Context: Evidence synthesized from social epidemiology, psychophysiology, and behavioral medicine suggests that religiousness may represent a significant correlate of absorption, a construct for which few if any psychosocial determinants have been identified.
Objective: To examine the association between absorption and intrinsic and extrinsic religiousness.
Participants: 83 respondents of a self-administered survey of adult survivors of cancer or other life-threatening diseases, recruited from participants in a pilot study of psychosocial factors related to recovery from illness.
Main measures: Tellegen Absorption Scale and Religious Orientation Scale.
Results: Absorption, as assessed by the Tellegen Absorption Scale, was positively and significantly associated with intrinsic religiousness, as measured by the Religious Orientation Scale. Predominantly intrinsic subjects had absorption scores at least 20% higher than did predominantly extrinsic, proreligious, or nonreligious subjects.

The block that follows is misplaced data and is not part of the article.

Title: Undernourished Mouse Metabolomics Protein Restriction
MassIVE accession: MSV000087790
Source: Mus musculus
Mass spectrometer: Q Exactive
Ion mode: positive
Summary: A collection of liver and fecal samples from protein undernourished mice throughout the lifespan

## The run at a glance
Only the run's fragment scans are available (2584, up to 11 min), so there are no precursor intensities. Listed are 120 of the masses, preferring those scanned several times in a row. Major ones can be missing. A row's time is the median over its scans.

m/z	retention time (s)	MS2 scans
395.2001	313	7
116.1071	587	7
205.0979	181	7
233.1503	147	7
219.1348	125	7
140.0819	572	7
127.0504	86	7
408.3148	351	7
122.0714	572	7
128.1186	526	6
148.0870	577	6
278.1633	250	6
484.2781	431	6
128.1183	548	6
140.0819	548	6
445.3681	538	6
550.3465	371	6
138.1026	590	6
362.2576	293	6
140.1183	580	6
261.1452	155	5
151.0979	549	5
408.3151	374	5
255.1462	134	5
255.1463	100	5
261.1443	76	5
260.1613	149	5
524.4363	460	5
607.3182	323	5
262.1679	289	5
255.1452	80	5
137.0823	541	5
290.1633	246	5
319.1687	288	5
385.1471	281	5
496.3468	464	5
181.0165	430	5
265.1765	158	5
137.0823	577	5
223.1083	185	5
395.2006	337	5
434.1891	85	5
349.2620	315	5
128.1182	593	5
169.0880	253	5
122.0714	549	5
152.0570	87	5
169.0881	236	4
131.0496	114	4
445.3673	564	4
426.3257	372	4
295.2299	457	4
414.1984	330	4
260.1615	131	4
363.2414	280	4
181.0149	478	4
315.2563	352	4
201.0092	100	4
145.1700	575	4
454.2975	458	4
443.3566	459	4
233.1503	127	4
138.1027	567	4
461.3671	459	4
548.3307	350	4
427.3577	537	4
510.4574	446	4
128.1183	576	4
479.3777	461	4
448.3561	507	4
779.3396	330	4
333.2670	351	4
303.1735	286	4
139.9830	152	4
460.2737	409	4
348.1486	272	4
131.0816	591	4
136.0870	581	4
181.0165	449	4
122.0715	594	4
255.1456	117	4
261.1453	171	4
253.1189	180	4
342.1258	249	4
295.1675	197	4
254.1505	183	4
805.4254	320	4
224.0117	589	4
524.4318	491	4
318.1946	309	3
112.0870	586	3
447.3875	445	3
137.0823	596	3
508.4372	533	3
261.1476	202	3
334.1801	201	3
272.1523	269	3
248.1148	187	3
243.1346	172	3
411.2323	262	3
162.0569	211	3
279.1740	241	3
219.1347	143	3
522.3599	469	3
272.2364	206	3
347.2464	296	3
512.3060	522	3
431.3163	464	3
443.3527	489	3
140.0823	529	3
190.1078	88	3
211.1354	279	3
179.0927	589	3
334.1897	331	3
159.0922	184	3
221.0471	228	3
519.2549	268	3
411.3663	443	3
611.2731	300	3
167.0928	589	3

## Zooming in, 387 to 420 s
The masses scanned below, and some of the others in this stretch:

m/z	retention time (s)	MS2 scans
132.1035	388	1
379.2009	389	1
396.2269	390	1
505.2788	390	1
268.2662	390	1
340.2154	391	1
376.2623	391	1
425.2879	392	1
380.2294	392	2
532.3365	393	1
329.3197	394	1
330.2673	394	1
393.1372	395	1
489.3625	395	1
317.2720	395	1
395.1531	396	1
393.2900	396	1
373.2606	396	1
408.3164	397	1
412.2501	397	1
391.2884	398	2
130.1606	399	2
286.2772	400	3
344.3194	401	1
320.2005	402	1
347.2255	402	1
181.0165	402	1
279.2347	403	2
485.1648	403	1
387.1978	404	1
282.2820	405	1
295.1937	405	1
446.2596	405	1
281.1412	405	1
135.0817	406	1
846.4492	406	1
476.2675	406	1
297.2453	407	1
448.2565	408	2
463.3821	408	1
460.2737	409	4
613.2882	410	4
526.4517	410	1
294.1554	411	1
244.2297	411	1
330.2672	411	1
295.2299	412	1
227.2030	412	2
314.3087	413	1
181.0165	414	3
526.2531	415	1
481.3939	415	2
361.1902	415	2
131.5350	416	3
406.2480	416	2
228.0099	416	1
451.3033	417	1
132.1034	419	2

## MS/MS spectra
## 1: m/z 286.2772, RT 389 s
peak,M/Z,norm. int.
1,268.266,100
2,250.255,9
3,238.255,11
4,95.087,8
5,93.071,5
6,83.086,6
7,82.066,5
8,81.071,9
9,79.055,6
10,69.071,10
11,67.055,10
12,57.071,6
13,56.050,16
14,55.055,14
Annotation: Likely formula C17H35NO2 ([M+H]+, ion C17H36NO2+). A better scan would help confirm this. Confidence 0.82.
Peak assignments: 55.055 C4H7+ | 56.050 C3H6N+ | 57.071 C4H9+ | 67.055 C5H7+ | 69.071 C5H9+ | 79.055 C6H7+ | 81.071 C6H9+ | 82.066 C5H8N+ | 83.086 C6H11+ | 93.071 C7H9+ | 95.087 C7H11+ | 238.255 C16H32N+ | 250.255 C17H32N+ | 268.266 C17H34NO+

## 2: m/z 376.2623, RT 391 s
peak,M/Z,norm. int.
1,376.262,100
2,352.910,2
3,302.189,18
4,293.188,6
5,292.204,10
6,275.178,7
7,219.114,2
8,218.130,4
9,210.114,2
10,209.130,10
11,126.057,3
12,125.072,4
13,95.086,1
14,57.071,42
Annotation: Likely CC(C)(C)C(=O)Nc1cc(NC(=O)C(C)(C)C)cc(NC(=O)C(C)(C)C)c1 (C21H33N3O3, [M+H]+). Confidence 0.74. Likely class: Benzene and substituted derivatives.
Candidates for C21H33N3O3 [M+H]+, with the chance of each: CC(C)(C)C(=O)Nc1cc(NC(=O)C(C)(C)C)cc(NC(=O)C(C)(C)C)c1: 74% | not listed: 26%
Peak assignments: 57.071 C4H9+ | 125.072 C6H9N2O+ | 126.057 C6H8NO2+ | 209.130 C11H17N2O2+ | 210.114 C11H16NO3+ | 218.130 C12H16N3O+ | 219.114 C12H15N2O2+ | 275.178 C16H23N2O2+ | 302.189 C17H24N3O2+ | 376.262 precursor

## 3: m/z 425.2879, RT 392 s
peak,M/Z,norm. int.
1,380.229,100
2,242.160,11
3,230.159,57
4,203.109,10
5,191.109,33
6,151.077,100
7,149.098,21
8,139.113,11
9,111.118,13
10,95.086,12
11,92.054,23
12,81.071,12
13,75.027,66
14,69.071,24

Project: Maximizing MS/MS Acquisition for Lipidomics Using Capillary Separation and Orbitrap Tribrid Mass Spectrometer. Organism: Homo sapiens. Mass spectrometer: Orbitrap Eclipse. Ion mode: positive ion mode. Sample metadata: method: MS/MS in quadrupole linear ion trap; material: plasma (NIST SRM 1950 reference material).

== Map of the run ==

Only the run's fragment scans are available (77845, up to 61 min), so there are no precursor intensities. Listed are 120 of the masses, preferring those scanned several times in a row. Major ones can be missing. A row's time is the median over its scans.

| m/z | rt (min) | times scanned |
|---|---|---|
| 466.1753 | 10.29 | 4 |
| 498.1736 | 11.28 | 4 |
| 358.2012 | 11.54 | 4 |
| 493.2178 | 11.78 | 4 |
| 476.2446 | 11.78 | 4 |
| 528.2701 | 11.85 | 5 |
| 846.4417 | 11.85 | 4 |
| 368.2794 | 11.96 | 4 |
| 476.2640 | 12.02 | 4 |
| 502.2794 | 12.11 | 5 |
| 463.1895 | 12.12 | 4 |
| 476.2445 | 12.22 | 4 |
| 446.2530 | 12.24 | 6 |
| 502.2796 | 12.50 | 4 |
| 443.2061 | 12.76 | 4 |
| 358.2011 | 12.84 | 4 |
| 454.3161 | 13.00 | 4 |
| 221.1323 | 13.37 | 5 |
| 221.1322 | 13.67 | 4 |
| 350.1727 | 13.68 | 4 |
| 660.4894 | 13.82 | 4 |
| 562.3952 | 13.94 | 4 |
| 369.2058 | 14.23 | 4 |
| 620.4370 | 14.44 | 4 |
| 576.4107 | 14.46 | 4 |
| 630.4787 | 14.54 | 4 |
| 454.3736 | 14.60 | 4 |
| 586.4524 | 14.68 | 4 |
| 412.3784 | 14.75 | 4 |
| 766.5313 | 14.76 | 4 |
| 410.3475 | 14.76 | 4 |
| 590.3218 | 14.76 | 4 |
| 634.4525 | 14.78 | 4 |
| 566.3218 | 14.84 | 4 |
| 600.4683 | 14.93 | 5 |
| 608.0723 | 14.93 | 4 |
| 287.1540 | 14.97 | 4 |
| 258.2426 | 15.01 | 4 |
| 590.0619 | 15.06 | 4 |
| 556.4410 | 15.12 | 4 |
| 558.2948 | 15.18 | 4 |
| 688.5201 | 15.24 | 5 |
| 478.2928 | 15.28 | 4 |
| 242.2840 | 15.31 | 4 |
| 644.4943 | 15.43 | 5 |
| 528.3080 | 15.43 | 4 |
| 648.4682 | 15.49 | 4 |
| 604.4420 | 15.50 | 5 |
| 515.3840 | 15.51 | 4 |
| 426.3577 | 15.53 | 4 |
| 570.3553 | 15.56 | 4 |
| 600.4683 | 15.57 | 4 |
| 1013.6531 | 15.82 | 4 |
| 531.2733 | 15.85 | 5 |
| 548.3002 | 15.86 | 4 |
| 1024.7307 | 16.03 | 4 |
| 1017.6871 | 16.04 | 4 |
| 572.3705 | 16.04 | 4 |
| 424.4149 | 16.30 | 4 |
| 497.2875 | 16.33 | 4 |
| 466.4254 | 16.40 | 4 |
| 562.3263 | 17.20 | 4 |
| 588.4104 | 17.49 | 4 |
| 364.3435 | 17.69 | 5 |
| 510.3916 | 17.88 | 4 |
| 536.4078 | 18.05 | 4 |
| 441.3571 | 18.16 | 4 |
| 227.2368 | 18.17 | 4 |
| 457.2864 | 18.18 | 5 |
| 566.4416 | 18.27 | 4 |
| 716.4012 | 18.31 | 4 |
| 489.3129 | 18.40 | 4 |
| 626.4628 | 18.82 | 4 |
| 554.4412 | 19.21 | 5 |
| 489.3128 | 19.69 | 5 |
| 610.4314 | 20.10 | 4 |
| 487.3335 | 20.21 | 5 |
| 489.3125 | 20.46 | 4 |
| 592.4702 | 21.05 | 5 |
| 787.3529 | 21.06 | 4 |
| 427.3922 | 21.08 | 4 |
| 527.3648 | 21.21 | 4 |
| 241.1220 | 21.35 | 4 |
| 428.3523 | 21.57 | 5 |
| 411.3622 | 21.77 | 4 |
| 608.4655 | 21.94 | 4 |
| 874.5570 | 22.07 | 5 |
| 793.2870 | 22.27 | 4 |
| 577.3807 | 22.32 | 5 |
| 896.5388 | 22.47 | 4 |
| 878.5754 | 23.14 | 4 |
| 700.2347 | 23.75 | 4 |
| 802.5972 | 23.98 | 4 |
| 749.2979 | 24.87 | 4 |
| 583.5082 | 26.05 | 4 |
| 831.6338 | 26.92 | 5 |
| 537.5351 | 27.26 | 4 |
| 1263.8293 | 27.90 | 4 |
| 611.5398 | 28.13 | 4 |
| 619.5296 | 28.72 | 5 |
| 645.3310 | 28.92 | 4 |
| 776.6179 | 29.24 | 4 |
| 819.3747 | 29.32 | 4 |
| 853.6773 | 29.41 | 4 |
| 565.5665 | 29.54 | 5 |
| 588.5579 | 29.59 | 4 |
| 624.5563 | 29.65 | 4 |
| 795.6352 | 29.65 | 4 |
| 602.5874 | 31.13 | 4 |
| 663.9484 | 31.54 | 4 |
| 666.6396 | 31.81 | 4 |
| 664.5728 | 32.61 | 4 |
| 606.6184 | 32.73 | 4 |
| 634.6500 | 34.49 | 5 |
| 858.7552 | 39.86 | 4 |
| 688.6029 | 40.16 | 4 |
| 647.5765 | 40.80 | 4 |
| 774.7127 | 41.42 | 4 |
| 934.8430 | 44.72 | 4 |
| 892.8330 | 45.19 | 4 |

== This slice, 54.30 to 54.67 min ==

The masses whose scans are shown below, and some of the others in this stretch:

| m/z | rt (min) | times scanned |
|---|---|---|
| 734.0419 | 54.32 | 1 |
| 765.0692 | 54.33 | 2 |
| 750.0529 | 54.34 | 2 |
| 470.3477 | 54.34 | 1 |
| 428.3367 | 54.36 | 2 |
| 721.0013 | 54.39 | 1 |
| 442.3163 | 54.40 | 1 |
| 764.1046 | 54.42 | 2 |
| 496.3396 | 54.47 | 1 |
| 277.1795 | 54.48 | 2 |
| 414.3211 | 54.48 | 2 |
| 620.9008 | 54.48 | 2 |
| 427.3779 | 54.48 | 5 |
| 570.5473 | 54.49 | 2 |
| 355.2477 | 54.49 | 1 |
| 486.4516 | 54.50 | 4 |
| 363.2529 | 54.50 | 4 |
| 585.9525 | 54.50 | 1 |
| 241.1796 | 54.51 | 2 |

Discussion: Prior research has found that absorption and hypnotizability have psychophysiological correlates, and that religiousness shows protective effects against morbidity and mortality. In light of this work, the present findings suggest that certain religious cognitions, emotions, or experiences may generate an internally focused state that enhances health and attenuates disease through self-soothing psychophysiological mechanisms.